Installation Time: Weekend
February 03, 2015
The plate system is the way to go since it's right there at the throttle body and you don't have to drill into your intake like the other systems require. I will state at the top of this review that I had to buy more 18 gauge wire (I bought pure copper speaker wire), an "Add-a-circuit" connector, 1 splice connector, and the pressure gauge that screws directly into the bottle cap. I have to take off at least 1 star for the instructions.
The install was a bit of a rough experience for me, the instructions were 9 pages long I believe, but there's only one problem, the instructions are not vehicle specific. So you basically get a long instruction packet telling you what to do, just not how to do it.
The first problem I ran into was where to put the master switch and how to power it. I thought it might be easiest to just use a splice connector to tap into the accessory plug in the middle console, but the instructions state that it can not be an "always on" power source, meaning that it still receives power even when the ignition is off. I called Nitrous Express to verify this, and they said the same thing, that an "always on" power source can cause complications. So after a little bit of asking around, the best way to get an "ignition only" power source is through the fuse box under the passenger side dash. You will need to buy an "ADD-A-CIRCUIT" connector from your local auto store which allows you to connect a wire from the fuse box going to the master switch. After messing around with different fuses, the choice that worked for me was fuse number "F33" , which if you look at a fuse diagram online you can see which one that is. Just a heads up, you have to disconnect the negative terminal on the battery first, then plug in the "Add-a-circuit" with the 10 Amp fuse in slot B on the connector (look at the "Add-a-circuit" instructions to see which slot that is), then reconnect the negative terminal again to receive power. I chose fuse number F33 because its not used by anything else to prevent complications. You know you've got the power working when you turn the key to ignition, then flip on the master switch and then the green LED turns on.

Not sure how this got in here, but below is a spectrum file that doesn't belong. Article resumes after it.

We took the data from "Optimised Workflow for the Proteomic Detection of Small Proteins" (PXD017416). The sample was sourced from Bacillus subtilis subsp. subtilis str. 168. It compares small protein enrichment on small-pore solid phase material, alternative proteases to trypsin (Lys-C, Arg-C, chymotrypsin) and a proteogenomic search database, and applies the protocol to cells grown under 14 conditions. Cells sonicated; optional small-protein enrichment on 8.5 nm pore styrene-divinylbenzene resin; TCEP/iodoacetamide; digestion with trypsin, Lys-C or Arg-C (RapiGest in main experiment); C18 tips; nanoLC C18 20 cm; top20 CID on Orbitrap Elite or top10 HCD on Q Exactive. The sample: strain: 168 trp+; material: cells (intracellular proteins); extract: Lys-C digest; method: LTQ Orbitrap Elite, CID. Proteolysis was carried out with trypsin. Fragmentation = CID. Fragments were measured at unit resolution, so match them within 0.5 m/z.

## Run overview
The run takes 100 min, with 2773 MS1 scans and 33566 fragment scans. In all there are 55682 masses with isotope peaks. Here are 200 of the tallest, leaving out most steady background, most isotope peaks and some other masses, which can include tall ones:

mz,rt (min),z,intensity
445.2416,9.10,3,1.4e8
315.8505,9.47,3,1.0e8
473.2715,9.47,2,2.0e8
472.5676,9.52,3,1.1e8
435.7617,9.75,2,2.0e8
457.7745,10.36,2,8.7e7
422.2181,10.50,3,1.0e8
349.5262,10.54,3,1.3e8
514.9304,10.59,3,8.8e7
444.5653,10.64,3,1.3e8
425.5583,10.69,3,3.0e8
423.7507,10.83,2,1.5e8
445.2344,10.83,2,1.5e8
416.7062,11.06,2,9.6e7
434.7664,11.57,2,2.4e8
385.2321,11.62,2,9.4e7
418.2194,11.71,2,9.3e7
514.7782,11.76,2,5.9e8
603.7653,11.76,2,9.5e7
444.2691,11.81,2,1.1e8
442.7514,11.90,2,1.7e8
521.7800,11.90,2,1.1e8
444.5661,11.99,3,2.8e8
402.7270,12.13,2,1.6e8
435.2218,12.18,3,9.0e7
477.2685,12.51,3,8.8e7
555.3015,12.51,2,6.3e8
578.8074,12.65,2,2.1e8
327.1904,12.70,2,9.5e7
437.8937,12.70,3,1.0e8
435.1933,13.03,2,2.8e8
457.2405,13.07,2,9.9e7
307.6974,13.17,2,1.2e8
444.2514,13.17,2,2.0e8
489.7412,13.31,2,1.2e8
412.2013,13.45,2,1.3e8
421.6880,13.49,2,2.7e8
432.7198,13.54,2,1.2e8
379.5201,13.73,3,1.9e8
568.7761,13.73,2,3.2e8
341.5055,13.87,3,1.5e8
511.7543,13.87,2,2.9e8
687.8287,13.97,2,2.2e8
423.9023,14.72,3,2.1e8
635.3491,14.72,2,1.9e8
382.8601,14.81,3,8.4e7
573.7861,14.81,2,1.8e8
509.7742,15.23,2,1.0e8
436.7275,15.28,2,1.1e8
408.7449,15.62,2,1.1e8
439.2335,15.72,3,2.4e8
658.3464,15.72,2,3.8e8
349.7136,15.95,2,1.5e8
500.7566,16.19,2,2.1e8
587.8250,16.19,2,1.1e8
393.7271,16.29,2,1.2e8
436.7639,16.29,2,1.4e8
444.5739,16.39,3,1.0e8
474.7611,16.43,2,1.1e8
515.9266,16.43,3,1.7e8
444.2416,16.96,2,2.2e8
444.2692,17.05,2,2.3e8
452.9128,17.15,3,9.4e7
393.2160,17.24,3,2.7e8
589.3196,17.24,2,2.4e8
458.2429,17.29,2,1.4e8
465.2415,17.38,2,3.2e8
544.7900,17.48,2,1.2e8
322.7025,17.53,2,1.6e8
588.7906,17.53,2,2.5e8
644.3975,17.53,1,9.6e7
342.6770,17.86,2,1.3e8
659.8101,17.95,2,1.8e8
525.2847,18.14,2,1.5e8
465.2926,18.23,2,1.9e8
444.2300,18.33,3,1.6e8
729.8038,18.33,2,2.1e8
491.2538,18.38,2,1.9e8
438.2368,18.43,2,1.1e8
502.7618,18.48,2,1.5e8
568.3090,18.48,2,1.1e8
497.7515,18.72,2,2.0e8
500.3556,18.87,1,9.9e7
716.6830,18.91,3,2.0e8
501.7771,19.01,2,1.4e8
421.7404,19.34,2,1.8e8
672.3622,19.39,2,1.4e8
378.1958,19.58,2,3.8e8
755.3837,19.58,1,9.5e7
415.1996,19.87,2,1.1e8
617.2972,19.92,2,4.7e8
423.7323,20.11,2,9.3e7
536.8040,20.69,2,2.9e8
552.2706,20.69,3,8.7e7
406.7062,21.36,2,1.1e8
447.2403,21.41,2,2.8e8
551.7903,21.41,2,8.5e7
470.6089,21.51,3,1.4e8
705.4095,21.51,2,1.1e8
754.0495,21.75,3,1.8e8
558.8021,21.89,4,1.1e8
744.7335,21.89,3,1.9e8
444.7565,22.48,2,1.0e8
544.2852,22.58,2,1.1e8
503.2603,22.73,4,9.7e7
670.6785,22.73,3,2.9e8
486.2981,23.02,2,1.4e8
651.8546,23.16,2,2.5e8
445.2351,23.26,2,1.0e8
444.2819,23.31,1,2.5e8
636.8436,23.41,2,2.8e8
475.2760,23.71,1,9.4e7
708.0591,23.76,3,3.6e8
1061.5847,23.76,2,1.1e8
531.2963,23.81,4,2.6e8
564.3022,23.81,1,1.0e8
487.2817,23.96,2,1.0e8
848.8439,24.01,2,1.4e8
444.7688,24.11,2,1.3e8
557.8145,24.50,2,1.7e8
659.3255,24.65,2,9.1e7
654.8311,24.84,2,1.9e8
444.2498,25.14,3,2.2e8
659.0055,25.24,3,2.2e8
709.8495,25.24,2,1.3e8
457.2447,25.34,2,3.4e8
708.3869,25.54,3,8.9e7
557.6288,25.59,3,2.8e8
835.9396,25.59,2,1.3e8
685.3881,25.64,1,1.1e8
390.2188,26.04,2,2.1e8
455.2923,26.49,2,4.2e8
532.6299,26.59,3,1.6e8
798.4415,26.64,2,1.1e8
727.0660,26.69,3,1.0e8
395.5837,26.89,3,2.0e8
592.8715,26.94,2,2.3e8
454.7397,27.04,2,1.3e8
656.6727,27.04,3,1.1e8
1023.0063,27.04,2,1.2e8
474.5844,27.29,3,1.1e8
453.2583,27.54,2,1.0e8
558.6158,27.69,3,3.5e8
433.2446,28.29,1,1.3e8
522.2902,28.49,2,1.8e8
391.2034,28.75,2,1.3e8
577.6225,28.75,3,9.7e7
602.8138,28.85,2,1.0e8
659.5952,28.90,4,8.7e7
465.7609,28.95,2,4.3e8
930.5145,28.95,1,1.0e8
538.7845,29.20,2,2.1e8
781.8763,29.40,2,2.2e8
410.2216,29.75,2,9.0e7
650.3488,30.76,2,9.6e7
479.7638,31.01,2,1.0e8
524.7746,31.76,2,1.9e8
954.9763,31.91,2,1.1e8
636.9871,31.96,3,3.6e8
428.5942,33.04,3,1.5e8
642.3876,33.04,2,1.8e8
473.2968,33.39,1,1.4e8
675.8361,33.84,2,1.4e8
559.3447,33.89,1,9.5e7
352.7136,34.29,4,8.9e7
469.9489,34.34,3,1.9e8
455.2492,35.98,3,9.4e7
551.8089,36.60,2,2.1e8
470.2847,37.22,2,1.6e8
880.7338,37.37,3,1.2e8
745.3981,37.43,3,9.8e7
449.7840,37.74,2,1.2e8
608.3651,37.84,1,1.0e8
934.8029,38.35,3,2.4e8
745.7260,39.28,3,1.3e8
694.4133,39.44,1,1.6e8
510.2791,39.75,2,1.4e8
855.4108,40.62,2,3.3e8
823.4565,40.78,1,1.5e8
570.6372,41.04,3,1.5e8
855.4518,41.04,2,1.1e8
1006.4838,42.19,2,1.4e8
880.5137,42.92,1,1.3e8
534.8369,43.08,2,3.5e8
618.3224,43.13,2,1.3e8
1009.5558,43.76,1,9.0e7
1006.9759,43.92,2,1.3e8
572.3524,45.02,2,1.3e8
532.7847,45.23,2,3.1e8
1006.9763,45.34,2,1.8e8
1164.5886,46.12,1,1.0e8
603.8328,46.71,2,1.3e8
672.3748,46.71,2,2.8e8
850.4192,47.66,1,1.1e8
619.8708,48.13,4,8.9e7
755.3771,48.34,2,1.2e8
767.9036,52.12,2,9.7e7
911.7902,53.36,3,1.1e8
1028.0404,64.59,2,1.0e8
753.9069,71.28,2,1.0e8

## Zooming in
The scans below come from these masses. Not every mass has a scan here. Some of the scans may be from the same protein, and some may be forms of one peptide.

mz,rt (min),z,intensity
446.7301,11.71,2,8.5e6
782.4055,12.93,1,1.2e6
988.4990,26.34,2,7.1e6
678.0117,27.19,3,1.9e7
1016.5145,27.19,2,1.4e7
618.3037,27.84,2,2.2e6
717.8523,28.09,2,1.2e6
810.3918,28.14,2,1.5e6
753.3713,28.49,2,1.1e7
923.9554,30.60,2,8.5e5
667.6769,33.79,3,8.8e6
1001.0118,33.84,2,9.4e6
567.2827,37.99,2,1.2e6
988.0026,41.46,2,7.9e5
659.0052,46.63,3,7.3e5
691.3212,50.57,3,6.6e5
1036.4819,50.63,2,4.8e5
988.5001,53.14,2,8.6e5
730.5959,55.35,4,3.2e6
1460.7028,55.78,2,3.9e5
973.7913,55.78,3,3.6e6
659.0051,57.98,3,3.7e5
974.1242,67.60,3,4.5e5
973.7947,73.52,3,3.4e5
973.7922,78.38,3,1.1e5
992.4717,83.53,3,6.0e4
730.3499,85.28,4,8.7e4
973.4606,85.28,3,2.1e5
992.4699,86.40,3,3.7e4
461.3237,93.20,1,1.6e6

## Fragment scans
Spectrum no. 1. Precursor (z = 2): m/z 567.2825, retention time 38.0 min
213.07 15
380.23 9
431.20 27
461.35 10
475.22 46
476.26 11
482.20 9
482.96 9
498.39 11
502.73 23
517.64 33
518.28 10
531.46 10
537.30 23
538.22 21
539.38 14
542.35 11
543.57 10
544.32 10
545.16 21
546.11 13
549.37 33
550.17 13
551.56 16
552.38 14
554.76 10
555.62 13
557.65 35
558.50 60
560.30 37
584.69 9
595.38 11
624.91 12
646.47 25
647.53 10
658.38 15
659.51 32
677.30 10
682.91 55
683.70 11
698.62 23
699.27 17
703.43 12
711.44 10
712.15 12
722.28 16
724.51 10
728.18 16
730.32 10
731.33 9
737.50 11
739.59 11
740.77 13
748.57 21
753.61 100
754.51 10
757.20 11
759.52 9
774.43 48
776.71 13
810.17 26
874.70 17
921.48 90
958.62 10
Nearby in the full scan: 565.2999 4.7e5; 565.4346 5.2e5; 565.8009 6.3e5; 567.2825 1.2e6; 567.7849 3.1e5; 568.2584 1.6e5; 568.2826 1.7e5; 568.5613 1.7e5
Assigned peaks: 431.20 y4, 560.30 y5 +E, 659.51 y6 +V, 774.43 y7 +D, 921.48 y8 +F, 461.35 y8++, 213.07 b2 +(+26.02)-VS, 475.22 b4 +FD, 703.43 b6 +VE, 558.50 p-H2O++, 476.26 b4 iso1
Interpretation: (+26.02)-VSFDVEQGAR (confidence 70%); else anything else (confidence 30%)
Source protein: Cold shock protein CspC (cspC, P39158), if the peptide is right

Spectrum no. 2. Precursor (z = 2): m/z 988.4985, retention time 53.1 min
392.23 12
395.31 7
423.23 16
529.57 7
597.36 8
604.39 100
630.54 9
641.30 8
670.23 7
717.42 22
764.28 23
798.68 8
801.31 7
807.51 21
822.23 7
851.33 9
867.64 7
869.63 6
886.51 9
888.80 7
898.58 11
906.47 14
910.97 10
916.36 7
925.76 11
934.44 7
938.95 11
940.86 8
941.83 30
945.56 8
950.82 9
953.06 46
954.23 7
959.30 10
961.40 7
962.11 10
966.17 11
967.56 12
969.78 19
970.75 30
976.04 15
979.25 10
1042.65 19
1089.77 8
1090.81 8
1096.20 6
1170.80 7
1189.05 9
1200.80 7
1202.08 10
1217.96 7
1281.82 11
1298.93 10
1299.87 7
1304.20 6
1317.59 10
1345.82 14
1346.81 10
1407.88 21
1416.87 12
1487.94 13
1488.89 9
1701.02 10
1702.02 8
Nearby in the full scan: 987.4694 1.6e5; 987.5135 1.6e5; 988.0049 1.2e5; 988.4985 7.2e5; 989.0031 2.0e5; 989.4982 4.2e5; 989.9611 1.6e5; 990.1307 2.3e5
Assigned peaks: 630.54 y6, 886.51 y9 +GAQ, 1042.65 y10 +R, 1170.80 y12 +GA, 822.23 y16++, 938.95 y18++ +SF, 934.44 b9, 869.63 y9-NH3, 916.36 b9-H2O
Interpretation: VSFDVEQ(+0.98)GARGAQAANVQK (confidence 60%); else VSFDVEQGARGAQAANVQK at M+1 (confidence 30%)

I put my master switch in the middle console, next to where the audio input jack is. Just plop off that little panel that's in there, or drill into that panel to stick the master switch into it for a professional look. To do the wiring you have to remove the center console completely, which is really easy, just look at the quick video on Youtube on how to do that. After that is out of the way you can route your wire under the stereo from the fuse box. Now that you have power, you have to run another 18 gauge wire from the master switch to the engine bay. I taped the wire to a skinny extension and pushed it through a rubber grommet that was to the left of the clutch pedal that led into the engine bay. There are probably much better locations, it was just the easiest for me to find. That wire connects to the red wire on the TPS sensor by the way.
So the next problem I had was finding a location for the TPS sensor and the Master relay switch. On the passenger side, if you look right next to where the tower brace mounts, you'll see grounding wires with bolts holding them in. This is where I put the Master Relay, since it needed to be connected to the battery and the nitrous plate. Everything reaches nicely there. And since its a grounding point, you can also use it to ground both the relay and TPS sensor. Just use the same bolt to hold everything in. Right now I have the TPS sensor just lying behind the fuse box until I find a nice place to mount it to in that area.
So another thing I was confused about was how to connect the TPS sensor to the throttle body, because there was no included splice connector. I called Nitrous Express again and they said that they recommend soldering the wire to the throttle body, because some people have had problems with the splice connectors. I didn't have soldering equipment so I ended up using a splice connector anyways, and so far I have had zero problems.
Everything from there was a cleaner process, I routed the nitrous line next to the fuel line, and then drilled a hole into the trunk where the spare tire goes. I hope this review helps others out, it would have been nice to have for myself. I know it seems like a lot of work but it really isn't, it's all worth it. I used a Bama for a 100 shot tune and everything works great. All in all, a good kit and I love having power on demand.
And of course, there's nothing better than smoking the new Corvette Stingrays.